'praj~nAvAdAn' can be split as either 'praj~nAnAm avAdAn' or as  'praj~nAnAm vAdAn'. in the former case, the meaning is this: 'you speak  words that are not fit to be spoken by the wise'. in the latter case,  it means, 'you speak like a wise person, but you really do not  understand it'. 
 here, 'paNDita' means one who has Atma  j~nAna [1]. a paNDita, knowing that only the body is subject to birth  and death, does not grieve for those who live or those who are dead.  or, the paNDita, since he remains as the brahman, does not see any  multiplicity and hence, there is no grief for him [2]. 
 in  this shloka, kR^iShNa consoles arjuna by saying that his grief is  improper and reinforces the teaching by showing the conduct of the  wise. this is done because righteous conduct cannot be better  appreciated than when it is seen practiced by the wise. as long as the  notions of 'i' and 'mine' exist, it is best to follow the conduct of  the wise when faced with any dilemma. this is also mentioned in the  taittirIya upaniShad [3].
  now, it may be objected that we see some wise people grieving. MS takes  up the instance where vasiShTha mourns for the loss of his sons. he  says that in the case of j~nAni-s, we may see their body function due  to a predominance of prArabda karma. but as far as following their  actions is concerned, we can follow only those which are virtuous or  those that lead to alaukIka vyavahAra, i.e. Atma j~nAna [4].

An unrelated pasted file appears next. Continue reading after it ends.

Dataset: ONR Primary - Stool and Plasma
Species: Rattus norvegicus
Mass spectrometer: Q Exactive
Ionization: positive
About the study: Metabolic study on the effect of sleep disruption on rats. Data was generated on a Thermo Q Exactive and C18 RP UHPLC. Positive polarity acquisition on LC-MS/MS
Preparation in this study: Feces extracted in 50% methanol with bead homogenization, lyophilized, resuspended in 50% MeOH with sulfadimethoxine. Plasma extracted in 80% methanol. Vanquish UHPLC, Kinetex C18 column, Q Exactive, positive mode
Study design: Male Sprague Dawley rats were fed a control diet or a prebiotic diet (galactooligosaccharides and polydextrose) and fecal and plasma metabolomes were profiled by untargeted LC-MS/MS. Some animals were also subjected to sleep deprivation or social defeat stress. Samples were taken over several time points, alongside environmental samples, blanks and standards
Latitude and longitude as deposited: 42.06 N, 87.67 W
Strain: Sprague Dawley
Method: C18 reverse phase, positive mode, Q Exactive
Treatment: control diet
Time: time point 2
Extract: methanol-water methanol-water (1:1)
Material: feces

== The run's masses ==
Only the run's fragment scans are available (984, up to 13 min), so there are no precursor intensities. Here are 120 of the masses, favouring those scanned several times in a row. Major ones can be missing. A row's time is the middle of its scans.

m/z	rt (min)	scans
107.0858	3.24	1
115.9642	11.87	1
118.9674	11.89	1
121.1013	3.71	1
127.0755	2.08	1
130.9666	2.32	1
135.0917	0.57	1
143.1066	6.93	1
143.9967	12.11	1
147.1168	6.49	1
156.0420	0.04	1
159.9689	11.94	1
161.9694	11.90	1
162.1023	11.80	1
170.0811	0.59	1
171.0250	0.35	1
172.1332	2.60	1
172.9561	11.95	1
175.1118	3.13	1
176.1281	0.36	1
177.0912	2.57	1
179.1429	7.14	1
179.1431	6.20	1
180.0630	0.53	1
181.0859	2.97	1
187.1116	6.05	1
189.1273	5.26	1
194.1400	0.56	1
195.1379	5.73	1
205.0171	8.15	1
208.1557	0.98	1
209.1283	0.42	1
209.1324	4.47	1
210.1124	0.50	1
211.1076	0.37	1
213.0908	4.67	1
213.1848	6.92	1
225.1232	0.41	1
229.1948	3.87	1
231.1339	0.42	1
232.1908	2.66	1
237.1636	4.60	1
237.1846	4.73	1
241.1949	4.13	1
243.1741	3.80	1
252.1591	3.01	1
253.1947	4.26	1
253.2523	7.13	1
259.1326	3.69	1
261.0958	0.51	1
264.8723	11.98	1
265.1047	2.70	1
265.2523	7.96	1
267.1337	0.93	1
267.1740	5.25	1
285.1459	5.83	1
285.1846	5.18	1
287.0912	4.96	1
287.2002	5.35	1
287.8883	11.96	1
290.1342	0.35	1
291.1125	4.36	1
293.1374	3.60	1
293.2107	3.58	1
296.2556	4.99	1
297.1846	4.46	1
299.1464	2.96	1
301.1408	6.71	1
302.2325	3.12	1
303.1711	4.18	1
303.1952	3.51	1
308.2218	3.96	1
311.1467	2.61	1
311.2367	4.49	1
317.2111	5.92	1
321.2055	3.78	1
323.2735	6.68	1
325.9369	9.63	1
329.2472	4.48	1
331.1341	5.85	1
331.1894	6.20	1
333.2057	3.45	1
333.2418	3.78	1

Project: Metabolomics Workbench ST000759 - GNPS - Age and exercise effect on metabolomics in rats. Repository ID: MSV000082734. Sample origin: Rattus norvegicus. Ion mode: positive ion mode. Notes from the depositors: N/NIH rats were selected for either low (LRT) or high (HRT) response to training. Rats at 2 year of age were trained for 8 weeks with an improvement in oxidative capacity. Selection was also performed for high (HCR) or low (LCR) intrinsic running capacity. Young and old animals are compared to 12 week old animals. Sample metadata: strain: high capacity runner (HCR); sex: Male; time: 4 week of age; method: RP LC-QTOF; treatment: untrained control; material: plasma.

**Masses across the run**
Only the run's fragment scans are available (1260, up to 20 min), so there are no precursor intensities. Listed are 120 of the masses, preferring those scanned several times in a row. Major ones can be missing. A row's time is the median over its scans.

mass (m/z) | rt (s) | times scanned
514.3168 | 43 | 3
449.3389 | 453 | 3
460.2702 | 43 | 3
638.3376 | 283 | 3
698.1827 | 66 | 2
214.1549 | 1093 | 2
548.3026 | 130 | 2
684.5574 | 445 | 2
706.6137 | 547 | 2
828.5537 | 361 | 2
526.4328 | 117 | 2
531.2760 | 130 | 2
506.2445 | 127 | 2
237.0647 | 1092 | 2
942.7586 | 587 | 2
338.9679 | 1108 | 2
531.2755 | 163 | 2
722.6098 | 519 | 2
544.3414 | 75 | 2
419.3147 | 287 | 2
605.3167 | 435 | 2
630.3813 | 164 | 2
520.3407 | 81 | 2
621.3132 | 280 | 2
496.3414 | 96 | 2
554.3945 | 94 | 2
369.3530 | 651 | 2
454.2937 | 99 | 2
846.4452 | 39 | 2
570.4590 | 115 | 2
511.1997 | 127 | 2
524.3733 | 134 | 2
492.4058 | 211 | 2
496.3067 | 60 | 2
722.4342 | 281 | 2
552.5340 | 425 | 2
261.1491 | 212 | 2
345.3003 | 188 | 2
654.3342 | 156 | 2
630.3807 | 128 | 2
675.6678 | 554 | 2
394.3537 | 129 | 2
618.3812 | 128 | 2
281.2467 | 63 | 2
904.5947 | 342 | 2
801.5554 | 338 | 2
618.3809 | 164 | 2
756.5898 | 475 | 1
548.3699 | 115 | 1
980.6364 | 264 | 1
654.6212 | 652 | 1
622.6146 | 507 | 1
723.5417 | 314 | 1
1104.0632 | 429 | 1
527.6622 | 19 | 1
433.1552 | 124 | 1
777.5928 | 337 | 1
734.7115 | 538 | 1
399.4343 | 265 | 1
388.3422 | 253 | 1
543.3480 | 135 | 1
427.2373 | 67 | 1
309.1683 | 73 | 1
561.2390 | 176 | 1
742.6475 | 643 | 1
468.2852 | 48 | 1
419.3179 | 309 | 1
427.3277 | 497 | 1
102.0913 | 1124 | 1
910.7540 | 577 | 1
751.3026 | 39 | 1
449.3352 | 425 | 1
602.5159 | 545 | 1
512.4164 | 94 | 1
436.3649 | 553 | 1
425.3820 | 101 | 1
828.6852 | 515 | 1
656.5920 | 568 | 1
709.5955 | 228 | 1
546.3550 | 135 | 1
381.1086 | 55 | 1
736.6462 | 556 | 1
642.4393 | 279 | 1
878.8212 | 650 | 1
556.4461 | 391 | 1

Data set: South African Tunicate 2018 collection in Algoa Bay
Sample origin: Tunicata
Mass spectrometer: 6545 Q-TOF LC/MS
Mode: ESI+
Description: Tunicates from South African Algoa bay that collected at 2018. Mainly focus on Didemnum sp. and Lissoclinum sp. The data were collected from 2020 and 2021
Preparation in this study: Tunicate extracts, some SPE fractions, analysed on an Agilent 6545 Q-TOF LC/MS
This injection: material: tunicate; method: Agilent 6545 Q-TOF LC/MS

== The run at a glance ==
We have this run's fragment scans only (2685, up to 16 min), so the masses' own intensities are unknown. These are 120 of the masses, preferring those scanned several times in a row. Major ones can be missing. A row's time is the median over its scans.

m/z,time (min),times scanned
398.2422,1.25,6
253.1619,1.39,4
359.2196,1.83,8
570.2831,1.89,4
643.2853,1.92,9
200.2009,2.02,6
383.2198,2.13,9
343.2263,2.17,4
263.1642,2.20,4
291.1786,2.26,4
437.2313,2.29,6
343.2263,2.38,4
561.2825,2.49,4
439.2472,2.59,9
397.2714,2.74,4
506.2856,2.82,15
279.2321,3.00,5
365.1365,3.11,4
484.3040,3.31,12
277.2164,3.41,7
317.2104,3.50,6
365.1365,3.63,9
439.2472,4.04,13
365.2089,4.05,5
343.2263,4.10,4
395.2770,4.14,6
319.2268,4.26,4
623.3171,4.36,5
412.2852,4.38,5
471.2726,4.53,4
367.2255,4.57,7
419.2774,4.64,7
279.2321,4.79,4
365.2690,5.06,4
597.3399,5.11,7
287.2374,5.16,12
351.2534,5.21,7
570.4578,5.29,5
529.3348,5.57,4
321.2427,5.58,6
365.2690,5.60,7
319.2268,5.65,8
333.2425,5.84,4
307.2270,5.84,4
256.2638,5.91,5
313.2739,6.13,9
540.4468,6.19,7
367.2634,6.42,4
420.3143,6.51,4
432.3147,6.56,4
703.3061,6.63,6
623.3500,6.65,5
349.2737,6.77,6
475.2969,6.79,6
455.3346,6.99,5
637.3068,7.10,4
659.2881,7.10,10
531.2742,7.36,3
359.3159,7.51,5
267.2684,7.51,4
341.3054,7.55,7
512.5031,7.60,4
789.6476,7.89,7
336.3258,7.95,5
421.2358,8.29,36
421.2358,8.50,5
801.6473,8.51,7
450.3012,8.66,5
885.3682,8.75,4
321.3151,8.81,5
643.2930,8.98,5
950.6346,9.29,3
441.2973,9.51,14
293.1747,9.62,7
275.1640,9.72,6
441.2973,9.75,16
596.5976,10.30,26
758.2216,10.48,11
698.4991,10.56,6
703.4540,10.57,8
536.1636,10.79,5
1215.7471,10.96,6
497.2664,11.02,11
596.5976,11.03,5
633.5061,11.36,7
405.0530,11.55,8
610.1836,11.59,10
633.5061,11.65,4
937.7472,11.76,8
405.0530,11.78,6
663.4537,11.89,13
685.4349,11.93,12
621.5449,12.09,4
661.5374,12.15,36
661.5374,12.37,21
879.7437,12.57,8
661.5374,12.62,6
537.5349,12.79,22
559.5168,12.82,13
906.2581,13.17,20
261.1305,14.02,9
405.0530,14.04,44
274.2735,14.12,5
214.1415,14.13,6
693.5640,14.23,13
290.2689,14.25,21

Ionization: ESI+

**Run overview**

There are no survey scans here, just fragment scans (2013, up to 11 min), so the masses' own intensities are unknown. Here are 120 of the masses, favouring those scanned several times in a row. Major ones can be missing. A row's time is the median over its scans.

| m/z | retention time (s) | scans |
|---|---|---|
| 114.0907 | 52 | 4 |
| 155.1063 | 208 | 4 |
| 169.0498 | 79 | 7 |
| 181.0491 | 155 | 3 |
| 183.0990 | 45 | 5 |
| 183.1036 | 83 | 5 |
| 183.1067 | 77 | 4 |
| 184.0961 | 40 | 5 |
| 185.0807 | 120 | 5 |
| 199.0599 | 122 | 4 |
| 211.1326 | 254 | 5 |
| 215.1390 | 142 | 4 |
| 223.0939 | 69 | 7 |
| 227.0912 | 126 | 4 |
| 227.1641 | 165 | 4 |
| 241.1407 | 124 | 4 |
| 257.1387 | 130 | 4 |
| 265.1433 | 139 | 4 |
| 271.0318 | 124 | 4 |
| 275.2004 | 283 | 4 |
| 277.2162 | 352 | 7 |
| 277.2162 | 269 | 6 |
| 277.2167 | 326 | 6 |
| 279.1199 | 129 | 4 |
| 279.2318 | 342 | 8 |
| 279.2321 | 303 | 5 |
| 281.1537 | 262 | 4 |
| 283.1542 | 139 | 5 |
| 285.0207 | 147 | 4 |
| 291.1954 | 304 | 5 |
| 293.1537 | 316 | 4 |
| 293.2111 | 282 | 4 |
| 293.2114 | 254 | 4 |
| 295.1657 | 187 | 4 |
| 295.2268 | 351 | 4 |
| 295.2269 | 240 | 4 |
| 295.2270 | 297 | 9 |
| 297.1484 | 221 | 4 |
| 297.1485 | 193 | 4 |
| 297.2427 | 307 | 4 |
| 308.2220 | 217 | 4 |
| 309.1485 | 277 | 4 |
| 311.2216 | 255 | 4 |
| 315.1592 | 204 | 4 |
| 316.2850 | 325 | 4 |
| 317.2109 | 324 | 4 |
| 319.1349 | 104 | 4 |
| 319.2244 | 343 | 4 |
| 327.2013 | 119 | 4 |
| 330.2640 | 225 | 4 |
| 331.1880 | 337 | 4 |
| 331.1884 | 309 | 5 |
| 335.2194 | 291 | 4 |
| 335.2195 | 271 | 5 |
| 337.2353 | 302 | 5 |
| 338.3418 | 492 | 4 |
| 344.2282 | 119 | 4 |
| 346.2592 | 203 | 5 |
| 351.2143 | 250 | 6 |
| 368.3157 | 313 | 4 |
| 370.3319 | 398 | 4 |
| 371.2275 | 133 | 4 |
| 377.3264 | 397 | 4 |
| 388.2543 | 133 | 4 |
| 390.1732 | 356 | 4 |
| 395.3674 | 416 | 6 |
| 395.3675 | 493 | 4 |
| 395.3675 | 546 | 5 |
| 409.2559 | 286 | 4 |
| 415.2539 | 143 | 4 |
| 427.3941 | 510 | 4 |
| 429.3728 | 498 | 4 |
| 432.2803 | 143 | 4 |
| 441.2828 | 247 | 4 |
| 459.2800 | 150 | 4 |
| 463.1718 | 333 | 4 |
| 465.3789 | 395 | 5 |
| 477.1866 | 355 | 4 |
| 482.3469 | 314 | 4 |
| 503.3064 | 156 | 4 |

to sum it up, the purpose of this shloka is to help us develop vairAgya  and overcome grief by showing us both the temporary nature of all  objects and also the conduct of the wise (shiShTAchAram).
  references and footnotes
  [1] '...paNDA AtmaviShayA buddhiryeShAM te hi paNDitAH.' (G.B. 2.11). 
  [2] MS also mentions in passing that for one who has attained  nirvikalpa samAdhi, but not jIvanmukti, during samAdhi, the world of  multiplicity does not manifest itself. however, when one 'comes back'  from samAdhi, one knows for sure that jagat is mithyA. see G.D.2.11,  'samAdhisamaye tatpratibhAsAbhAvAt vyutthAnasamaye tatpratibhAse'pi  mR^iShAtvena nishchayAt.' this clearly shows that MS, though a great  propounder of pAta~njalIya yoga,  admits it's limitations. the way  to achieve jIvanmukti was already covered while discussing MS's  avatArikA.